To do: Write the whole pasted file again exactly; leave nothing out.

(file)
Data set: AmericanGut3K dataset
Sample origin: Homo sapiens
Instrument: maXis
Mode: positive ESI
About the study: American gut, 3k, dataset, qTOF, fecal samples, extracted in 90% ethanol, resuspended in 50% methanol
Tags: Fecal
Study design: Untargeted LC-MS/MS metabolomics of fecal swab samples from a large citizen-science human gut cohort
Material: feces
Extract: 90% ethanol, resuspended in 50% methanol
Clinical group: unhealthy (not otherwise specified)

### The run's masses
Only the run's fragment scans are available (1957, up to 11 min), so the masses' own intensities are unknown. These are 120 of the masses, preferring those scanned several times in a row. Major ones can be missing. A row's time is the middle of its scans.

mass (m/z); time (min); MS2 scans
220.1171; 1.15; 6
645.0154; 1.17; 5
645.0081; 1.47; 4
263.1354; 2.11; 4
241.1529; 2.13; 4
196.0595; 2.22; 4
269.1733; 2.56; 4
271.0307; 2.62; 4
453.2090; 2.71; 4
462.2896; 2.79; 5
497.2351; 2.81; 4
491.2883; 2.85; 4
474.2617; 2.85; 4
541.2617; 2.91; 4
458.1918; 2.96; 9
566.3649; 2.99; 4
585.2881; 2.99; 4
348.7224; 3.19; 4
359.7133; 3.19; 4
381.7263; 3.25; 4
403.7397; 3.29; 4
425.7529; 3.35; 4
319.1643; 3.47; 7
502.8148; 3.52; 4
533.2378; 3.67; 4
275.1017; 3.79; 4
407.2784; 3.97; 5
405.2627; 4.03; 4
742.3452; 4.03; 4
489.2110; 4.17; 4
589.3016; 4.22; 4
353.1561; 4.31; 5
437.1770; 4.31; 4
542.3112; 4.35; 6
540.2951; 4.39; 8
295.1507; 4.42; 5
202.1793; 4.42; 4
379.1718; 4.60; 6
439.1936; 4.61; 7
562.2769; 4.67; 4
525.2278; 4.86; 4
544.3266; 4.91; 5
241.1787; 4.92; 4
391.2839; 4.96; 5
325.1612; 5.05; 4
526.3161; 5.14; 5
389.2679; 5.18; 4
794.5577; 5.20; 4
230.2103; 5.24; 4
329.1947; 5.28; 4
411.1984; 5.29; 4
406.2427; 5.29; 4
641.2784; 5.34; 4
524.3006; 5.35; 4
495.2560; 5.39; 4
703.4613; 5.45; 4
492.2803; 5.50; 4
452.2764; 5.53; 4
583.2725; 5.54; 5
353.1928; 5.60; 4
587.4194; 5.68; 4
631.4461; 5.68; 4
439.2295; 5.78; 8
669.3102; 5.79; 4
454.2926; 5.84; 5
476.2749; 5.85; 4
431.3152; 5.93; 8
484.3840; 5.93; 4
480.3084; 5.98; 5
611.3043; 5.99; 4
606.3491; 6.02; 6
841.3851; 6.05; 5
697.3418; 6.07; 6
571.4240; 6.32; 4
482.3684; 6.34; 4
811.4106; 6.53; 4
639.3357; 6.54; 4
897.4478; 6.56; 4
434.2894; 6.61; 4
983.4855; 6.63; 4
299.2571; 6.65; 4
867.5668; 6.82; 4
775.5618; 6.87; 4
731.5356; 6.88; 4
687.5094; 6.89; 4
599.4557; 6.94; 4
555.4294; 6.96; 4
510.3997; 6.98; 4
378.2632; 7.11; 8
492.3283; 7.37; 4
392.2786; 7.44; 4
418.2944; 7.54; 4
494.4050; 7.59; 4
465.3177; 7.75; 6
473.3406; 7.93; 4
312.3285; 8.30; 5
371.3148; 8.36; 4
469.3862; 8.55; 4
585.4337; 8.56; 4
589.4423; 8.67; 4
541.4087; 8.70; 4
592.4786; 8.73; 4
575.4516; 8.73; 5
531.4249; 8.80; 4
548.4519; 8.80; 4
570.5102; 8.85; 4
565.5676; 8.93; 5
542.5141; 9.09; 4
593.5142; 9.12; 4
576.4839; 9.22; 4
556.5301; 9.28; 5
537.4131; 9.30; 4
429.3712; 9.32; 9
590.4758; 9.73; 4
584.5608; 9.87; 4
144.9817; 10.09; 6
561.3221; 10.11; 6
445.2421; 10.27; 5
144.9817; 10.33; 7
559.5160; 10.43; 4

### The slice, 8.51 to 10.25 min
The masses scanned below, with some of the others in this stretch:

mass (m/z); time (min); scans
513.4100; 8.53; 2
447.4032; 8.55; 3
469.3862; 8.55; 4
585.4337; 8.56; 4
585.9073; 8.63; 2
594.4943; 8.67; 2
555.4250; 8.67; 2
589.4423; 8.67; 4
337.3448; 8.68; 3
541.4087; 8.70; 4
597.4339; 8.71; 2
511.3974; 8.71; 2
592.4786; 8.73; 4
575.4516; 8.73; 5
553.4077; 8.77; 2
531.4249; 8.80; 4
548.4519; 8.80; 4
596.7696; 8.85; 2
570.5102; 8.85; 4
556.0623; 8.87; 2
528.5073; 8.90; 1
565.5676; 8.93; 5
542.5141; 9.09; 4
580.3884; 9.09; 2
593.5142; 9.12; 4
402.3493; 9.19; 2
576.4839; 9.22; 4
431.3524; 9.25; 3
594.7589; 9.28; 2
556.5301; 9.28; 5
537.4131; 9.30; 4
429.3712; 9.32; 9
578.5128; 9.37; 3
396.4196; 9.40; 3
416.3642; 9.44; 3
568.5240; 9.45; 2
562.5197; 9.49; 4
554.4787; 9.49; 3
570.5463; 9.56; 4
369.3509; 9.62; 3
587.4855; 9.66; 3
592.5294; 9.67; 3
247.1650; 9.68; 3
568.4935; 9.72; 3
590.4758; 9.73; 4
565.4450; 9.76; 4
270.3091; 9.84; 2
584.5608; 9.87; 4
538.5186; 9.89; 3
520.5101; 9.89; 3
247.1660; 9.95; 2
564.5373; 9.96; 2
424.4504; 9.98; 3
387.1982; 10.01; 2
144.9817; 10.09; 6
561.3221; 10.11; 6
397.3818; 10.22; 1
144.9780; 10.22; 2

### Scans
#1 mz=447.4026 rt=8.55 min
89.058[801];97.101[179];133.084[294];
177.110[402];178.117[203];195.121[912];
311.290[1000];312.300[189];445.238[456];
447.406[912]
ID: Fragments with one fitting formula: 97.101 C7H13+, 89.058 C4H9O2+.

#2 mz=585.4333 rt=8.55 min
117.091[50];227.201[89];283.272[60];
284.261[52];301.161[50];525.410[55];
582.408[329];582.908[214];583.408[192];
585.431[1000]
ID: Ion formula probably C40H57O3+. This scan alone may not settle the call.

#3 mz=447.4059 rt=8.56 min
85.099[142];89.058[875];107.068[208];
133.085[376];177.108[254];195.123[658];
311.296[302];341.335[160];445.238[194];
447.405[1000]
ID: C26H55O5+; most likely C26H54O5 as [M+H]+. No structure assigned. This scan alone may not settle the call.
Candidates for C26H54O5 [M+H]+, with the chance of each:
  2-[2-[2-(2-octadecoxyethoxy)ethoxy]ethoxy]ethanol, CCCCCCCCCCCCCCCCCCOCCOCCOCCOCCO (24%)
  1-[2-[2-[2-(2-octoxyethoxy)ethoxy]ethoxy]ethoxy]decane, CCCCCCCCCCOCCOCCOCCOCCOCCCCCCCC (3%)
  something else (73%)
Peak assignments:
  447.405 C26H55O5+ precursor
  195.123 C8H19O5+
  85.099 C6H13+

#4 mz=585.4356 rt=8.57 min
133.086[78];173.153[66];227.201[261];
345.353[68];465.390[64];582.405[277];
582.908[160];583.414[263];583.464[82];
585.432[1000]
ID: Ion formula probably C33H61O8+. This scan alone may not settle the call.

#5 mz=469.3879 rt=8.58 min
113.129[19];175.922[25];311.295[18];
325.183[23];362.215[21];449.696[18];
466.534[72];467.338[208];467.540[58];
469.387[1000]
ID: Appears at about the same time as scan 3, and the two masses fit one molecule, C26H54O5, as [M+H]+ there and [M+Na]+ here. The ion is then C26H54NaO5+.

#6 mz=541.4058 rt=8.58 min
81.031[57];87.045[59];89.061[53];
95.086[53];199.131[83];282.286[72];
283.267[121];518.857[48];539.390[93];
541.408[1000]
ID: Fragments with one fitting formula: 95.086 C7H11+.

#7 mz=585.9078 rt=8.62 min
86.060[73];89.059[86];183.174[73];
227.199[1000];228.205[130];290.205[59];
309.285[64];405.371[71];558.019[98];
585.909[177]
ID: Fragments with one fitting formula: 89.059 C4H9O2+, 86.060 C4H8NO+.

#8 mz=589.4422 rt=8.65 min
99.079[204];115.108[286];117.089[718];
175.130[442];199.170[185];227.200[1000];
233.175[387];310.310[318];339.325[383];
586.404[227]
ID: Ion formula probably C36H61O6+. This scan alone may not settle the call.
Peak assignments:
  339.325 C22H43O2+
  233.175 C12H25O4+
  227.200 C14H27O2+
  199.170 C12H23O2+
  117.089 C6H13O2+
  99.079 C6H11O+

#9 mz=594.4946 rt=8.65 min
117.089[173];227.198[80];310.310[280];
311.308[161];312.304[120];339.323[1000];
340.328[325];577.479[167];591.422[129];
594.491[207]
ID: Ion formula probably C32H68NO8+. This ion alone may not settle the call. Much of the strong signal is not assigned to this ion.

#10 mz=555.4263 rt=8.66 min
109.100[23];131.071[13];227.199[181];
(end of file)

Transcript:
Data set: AmericanGut3K dataset
Sample origin: Homo sapiens
Instrument: maXis
Mode: positive ESI
About the study: American gut, 3k, dataset, qTOF, fecal samples, extracted in 90% ethanol, resuspended in 50% methanol
Tags: Fecal
Study design: Untargeted LC-MS/MS metabolomics of fecal swab samples from a large citizen-science human gut cohort
Material: feces
Extract: 90% ethanol, resuspended in 50% methanol
Clinical group: unhealthy (not otherwise specified)

### The run's masses
Only the run's fragment scans are available (1957, up to 11 min), so the masses' own intensities are unknown. These are 120 of the masses, preferring those scanned several times in a row. Major ones can be missing. A row's time is the middle of its scans.

mass (m/z); time (min); MS2 scans
220.1171; 1.15; 6
645.0154; 1.17; 5
645.0081; 1.47; 4
263.1354; 2.11; 4
241.1529; 2.13; 4
196.0595; 2.22; 4
269.1733; 2.56; 4
271.0307; 2.62; 4
453.2090; 2.71; 4
462.2896; 2.79; 5
497.2351; 2.81; 4
491.2883; 2.85; 4
474.2617; 2.85; 4
541.2617; 2.91; 4
458.1918; 2.96; 9
566.3649; 2.99; 4
585.2881; 2.99; 4
348.7224; 3.19; 4
359.7133; 3.19; 4
381.7263; 3.25; 4
403.7397; 3.29; 4
425.7529; 3.35; 4
319.1643; 3.47; 7
502.8148; 3.52; 4
533.2378; 3.67; 4
275.1017; 3.79; 4
407.2784; 3.97; 5
405.2627; 4.03; 4
742.3452; 4.03; 4
489.2110; 4.17; 4
589.3016; 4.22; 4
353.1561; 4.31; 5
437.1770; 4.31; 4
542.3112; 4.35; 6
540.2951; 4.39; 8
295.1507; 4.42; 5
202.1793; 4.42; 4
379.1718; 4.60; 6
439.1936; 4.61; 7
562.2769; 4.67; 4
525.2278; 4.86; 4
544.3266; 4.91; 5
241.1787; 4.92; 4
391.2839; 4.96; 5
325.1612; 5.05; 4
526.3161; 5.14; 5
389.2679; 5.18; 4
794.5577; 5.20; 4
230.2103; 5.24; 4
329.1947; 5.28; 4
411.1984; 5.29; 4
406.2427; 5.29; 4
641.2784; 5.34; 4
524.3006; 5.35; 4
495.2560; 5.39; 4
703.4613; 5.45; 4
492.2803; 5.50; 4
452.2764; 5.53; 4
583.2725; 5.54; 5
353.1928; 5.60; 4
587.4194; 5.68; 4
631.4461; 5.68; 4
439.2295; 5.78; 8
669.3102; 5.79; 4
454.2926; 5.84; 5
476.2749; 5.85; 4
431.3152; 5.93; 8
484.3840; 5.93; 4
480.3084; 5.98; 5
611.3043; 5.99; 4
606.3491; 6.02; 6
841.3851; 6.05; 5
697.3418; 6.07; 6
571.4240; 6.32; 4
482.3684; 6.34; 4
811.4106; 6.53; 4
639.3357; 6.54; 4
897.4478; 6.56; 4
434.2894; 6.61; 4
983.4855; 6.63; 4
299.2571; 6.65; 4
867.5668; 6.82; 4
775.5618; 6.87; 4
731.5356; 6.88; 4
687.5094; 6.89; 4
599.4557; 6.94; 4
555.4294; 6.96; 4
510.3997; 6.98; 4
378.2632; 7.11; 8
492.3283; 7.37; 4
392.2786; 7.44; 4
418.2944; 7.54; 4
494.4050; 7.59; 4
465.3177; 7.75; 6
473.3406; 7.93; 4
312.3285; 8.30; 5
371.3148; 8.36; 4
469.3862; 8.55; 4
585.4337; 8.56; 4
589.4423; 8.67; 4
541.4087; 8.70; 4
592.4786; 8.73; 4
575.4516; 8.73; 5
531.4249; 8.80; 4
548.4519; 8.80; 4
570.5102; 8.85; 4
565.5676; 8.93; 5
542.5141; 9.09; 4
593.5142; 9.12; 4
576.4839; 9.22; 4
556.5301; 9.28; 5
537.4131; 9.30; 4
429.3712; 9.32; 9
590.4758; 9.73; 4
584.5608; 9.87; 4
144.9817; 10.09; 6
561.3221; 10.11; 6
445.2421; 10.27; 5
144.9817; 10.33; 7
559.5160; 10.43; 4

### The slice, 8.51 to 10.25 min
The masses scanned below, with some of the others in this stretch:

mass (m/z); time (min); scans
513.4100; 8.53; 2
447.4032; 8.55; 3
469.3862; 8.55; 4
585.4337; 8.56; 4
585.9073; 8.63; 2
594.4943; 8.67; 2
555.4250; 8.67; 2
589.4423; 8.67; 4
337.3448; 8.68; 3
541.4087; 8.70; 4
597.4339; 8.71; 2
511.3974; 8.71; 2
592.4786; 8.73; 4
575.4516; 8.73; 5
553.4077; 8.77; 2
531.4249; 8.80; 4
548.4519; 8.80; 4
596.7696; 8.85; 2
570.5102; 8.85; 4
556.0623; 8.87; 2
528.5073; 8.90; 1
565.5676; 8.93; 5
542.5141; 9.09; 4
580.3884; 9.09; 2
593.5142; 9.12; 4
402.3493; 9.19; 2
576.4839; 9.22; 4
431.3524; 9.25; 3
594.7589; 9.28; 2
556.5301; 9.28; 5
537.4131; 9.30; 4
429.3712; 9.32; 9
578.5128; 9.37; 3
396.4196; 9.40; 3
416.3642; 9.44; 3
568.5240; 9.45; 2
562.5197; 9.49; 4
554.4787; 9.49; 3
570.5463; 9.56; 4
369.3509; 9.62; 3
587.4855; 9.66; 3
592.5294; 9.67; 3
247.1650; 9.68; 3
568.4935; 9.72; 3
590.4758; 9.73; 4
565.4450; 9.76; 4
270.3091; 9.84; 2
584.5608; 9.87; 4
538.5186; 9.89; 3
520.5101; 9.89; 3
247.1660; 9.95; 2
564.5373; 9.96; 2
424.4504; 9.98; 3
387.1982; 10.01; 2
144.9817; 10.09; 6
561.3221; 10.11; 6
397.3818; 10.22; 1
144.9780; 10.22; 2

### Scans
#1 mz=447.4026 rt=8.55 min
89.058[801];97.101[179];133.084[294];
177.110[402];178.117[203];195.121[912];
311.290[1000];312.300[189];445.238[456];
447.406[912]
ID: Fragments with one fitting formula: 97.101 C7H13+, 89.058 C4H9O2+.

#2 mz=585.4333 rt=8.55 min
117.091[50];227.201[89];283.272[60];
284.261[52];301.161[50];525.410[55];
582.408[329];582.908[214];583.408[192];
585.431[1000]
ID: Ion formula probably C40H57O3+. This scan alone may not settle the call.

#3 mz=447.4059 rt=8.56 min
85.099[142];89.058[875];107.068[208];
133.085[376];177.108[254];195.123[658];
311.296[302];341.335[160];445.238[194];
447.405[1000]
ID: C26H55O5+; most likely C26H54O5 as [M+H]+. No structure assigned. This scan alone may not settle the call.
Candidates for C26H54O5 [M+H]+, with the chance of each:
  2-[2-[2-(2-octadecoxyethoxy)ethoxy]ethoxy]ethanol, CCCCCCCCCCCCCCCCCCOCCOCCOCCOCCO (24%)
  1-[2-[2-[2-(2-octoxyethoxy)ethoxy]ethoxy]ethoxy]decane, CCCCCCCCCCOCCOCCOCCOCCOCCCCCCCC (3%)
  something else (73%)
Peak assignments:
  447.405 C26H55O5+ precursor
  195.123 C8H19O5+
  85.099 C6H13+

#4 mz=585.4356 rt=8.57 min
133.086[78];173.153[66];227.201[261];
345.353[68];465.390[64];582.405[277];
582.908[160];583.414[263];583.464[82];
585.432[1000]
ID: Ion formula probably C33H61O8+. This scan alone may not settle the call.

#5 mz=469.3879 rt=8.58 min
113.129[19];175.922[25];311.295[18];
325.183[23];362.215[21];449.696[18];
466.534[72];467.338[208];467.540[58];
469.387[1000]
ID: Appears at about the same time as scan 3, and the two masses fit one molecule, C26H54O5, as [M+H]+ there and [M+Na]+ here. The ion is then C26H54NaO5+.

#6 mz=541.4058 rt=8.58 min
81.031[57];87.045[59];89.061[53];
95.086[53];199.131[83];282.286[72];
283.267[121];518.857[48];539.390[93];
541.408[1000]
ID: Fragments with one fitting formula: 95.086 C7H11+.

#7 mz=585.9078 rt=8.62 min
86.060[73];89.059[86];183.174[73];
227.199[1000];228.205[130];290.205[59];
309.285[64];405.371[71];558.019[98];
585.909[177]
ID: Fragments with one fitting formula: 89.059 C4H9O2+, 86.060 C4H8NO+.

#8 mz=589.4422 rt=8.65 min
99.079[204];115.108[286];117.089[718];
175.130[442];199.170[185];227.200[1000];
233.175[387];310.310[318];339.325[383];
586.404[227]
ID: Ion formula probably C36H61O6+. This scan alone may not settle the call.
Peak assignments:
  339.325 C22H43O2+
  233.175 C12H25O4+
  227.200 C14H27O2+
  199.170 C12H23O2+
  117.089 C6H13O2+
  99.079 C6H11O+

#9 mz=594.4946 rt=8.65 min
117.089[173];227.198[80];310.310[280];
311.308[161];312.304[120];339.323[1000];
340.328[325];577.479[167];591.422[129];
594.491[207]
ID: Ion formula probably C32H68NO8+. This ion alone may not settle the call. Much of the strong signal is not assigned to this ion.

#10 mz=555.4263 rt=8.66 min
109.100[23];131.071[13];227.199[181];